The guardian has one of those usual rants about how, really and candidly I tell you, we have to destroy capitalism in order to reach true gender parity. OK, well, just add that to he list of reasons why we've got to destroy capitalism we suppose. However, there's one line in there which has an odd implication:
Rather, women are more likely to be reliant on social security and insecure work, and thus end up hit hardest by austerity measures.
If a reduction in government redistribution disproportionately hits women then doesn't that mean that the current structure of government redistribution is skewed in favour of women?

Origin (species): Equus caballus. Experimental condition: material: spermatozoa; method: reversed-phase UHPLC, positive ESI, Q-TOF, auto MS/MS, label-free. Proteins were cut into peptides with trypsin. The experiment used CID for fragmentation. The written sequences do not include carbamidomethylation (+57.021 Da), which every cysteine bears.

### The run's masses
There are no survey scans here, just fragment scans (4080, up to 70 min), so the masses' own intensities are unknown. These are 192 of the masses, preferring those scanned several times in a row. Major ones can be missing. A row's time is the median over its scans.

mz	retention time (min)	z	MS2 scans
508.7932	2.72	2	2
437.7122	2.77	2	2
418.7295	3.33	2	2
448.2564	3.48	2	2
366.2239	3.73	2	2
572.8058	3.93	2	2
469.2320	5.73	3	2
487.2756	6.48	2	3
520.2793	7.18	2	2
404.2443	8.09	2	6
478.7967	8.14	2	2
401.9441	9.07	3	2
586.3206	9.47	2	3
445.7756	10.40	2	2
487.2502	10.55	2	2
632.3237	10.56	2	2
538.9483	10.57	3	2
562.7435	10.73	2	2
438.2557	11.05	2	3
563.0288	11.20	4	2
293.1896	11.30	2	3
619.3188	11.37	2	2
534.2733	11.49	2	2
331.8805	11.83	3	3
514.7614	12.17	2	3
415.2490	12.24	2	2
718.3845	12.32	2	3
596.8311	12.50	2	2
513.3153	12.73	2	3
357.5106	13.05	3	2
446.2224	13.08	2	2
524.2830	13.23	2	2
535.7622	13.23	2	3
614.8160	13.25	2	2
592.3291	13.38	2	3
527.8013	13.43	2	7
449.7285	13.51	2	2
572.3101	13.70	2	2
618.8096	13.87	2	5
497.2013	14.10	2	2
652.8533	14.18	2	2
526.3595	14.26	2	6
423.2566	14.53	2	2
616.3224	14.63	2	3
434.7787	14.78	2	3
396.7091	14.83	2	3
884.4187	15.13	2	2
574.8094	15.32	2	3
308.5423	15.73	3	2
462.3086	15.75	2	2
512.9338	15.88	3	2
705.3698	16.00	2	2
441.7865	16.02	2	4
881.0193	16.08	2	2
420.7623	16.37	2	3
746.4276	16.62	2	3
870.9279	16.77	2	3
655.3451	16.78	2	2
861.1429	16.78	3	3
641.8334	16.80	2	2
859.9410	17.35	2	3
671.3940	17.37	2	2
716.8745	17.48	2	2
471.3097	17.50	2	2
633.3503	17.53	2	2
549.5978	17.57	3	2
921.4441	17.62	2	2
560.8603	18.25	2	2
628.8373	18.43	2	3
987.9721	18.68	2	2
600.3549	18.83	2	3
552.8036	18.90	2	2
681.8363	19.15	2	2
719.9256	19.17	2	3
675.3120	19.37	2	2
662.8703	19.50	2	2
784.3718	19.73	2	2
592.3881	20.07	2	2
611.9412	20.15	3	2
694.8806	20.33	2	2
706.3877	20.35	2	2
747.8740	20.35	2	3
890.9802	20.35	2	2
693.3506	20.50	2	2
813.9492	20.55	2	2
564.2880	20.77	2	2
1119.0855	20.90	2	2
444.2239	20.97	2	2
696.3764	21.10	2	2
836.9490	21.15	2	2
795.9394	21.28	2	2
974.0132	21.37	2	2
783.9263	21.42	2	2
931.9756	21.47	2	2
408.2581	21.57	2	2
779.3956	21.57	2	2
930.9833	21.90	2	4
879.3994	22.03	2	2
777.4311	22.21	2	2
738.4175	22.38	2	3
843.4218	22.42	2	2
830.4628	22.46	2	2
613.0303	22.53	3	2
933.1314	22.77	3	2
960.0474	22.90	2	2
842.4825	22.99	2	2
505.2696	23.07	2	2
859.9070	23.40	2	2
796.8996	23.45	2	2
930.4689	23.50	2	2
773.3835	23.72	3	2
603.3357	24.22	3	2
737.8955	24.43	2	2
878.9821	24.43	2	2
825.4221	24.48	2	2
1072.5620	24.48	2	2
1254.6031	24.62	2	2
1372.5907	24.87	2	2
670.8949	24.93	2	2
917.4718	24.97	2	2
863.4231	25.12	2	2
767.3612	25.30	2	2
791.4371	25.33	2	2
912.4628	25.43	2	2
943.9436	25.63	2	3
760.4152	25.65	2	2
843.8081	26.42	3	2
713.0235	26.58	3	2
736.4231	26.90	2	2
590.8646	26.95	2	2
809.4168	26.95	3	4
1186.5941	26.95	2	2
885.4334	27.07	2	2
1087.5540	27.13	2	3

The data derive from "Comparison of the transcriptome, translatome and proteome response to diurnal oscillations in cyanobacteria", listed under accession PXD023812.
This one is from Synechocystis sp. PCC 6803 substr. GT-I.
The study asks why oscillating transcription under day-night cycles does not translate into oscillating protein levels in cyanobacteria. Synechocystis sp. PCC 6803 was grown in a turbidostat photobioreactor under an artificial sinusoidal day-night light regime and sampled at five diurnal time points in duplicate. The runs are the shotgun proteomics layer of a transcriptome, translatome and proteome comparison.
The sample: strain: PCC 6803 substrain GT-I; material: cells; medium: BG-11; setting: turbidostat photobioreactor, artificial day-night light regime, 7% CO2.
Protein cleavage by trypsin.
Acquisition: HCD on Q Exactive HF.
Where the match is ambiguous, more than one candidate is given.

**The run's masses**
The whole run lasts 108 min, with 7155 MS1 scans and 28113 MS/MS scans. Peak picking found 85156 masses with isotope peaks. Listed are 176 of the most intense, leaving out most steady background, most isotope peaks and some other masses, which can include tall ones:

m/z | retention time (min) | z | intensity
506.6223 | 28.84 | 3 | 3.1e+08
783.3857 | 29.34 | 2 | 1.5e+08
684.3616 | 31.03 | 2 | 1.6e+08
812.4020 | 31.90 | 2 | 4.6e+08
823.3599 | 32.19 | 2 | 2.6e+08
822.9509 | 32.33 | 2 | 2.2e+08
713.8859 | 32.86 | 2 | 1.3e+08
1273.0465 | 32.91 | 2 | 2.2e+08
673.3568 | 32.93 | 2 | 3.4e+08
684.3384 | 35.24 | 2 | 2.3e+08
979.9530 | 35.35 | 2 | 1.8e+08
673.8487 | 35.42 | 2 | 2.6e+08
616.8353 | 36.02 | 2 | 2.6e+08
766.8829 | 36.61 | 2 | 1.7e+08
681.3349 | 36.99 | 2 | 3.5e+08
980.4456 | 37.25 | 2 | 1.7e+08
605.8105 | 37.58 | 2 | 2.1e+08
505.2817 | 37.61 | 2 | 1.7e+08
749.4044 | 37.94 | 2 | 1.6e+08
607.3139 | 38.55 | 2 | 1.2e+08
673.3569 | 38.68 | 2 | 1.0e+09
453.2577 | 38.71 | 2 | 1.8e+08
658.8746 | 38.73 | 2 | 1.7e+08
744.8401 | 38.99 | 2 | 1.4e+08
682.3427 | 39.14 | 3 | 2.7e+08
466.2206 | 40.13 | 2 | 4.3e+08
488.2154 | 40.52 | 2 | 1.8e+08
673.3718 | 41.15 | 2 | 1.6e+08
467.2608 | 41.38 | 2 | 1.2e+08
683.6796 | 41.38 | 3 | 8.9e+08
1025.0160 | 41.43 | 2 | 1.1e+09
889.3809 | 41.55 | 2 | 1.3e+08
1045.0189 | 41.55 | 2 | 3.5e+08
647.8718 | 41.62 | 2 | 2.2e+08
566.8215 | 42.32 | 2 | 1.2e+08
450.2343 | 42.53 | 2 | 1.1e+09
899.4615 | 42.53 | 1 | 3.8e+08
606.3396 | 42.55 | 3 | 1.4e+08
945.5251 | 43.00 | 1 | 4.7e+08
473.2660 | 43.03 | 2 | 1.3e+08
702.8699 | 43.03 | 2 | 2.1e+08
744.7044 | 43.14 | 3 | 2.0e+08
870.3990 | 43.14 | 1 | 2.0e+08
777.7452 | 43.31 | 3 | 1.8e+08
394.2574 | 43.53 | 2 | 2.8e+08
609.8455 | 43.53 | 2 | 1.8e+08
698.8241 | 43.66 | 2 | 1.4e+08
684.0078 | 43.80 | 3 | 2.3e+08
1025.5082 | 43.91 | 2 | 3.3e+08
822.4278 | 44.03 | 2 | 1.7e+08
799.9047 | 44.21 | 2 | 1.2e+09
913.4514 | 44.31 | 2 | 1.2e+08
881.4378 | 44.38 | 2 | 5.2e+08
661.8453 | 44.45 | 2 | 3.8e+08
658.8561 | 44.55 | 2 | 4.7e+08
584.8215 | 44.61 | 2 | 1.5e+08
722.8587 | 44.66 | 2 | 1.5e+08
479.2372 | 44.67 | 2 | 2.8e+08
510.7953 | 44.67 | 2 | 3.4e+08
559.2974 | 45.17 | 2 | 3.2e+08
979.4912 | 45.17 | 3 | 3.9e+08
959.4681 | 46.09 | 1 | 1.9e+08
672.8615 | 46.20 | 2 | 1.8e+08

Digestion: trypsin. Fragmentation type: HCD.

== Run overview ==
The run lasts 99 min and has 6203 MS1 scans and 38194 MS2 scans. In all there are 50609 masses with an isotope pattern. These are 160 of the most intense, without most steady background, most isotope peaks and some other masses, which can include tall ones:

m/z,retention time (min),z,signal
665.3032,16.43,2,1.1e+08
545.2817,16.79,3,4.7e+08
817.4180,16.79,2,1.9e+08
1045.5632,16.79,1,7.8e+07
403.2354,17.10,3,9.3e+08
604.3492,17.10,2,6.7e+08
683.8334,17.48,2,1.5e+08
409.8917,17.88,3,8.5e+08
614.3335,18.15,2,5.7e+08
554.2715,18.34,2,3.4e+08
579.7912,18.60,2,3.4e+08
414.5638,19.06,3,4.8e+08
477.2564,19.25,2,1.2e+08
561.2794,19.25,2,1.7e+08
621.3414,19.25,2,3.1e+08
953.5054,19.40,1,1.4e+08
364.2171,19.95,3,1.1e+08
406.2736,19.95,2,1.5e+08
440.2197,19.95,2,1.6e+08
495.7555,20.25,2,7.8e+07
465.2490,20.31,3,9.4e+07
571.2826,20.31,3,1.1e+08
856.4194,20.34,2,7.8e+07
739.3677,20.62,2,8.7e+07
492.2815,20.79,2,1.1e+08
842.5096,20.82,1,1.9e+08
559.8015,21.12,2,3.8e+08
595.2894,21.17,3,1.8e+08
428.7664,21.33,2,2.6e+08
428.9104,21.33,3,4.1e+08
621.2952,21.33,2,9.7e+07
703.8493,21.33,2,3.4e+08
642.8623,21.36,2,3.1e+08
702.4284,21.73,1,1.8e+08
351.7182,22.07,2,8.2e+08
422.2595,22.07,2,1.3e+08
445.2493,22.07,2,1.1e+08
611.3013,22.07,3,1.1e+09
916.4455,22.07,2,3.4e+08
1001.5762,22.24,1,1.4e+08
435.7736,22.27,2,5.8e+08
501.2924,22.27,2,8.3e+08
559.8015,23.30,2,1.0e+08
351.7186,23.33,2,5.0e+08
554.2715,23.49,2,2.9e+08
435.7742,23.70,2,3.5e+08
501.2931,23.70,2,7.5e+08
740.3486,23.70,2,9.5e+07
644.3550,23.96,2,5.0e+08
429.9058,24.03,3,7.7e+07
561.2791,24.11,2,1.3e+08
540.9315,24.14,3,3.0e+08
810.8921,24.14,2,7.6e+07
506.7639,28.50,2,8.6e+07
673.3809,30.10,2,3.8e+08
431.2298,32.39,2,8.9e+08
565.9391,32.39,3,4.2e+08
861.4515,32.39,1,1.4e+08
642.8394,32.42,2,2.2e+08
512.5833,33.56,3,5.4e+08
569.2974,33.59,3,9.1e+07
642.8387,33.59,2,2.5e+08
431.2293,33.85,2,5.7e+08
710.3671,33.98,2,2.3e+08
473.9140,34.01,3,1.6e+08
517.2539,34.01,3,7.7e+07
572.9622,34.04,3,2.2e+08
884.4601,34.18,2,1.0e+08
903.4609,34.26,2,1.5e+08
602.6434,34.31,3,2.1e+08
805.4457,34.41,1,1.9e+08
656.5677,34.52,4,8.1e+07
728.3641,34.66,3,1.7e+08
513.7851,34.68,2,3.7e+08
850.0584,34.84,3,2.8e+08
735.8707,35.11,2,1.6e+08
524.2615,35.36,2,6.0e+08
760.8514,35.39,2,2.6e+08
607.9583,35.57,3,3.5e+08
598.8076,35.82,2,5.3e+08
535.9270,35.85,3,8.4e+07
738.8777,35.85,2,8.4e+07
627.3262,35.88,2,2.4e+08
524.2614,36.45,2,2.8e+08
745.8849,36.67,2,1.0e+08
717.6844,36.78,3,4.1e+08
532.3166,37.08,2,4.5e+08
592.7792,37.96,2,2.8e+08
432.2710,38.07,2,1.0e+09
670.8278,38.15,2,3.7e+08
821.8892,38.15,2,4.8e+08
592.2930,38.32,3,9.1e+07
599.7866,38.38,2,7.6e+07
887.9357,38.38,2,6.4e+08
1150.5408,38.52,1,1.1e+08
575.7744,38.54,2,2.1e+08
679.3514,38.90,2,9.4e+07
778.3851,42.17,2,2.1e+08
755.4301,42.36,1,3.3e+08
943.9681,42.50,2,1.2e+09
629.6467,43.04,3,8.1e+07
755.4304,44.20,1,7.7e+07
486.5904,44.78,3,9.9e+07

We can't actually see how that cannot be true. Sure, the social security system doesn't actually work upon gender lines. We don't say "you're a man have less money". We do say that if you're taking care of dependants then you can have more money. And it does generally turn out that women do more of the taking care of dependants than men do.
At which point we can say that the society seems to have some sort of bias in it. But if we look specifically at the social security, of the redistribution, system, then that initial statement cannot be taken as evidence of bias against women but in favour of them.
If reducing government spending disproportionately hits women then the current system, before reduction, must disproportionately benefit women. Given that first statement how could it be otherwise?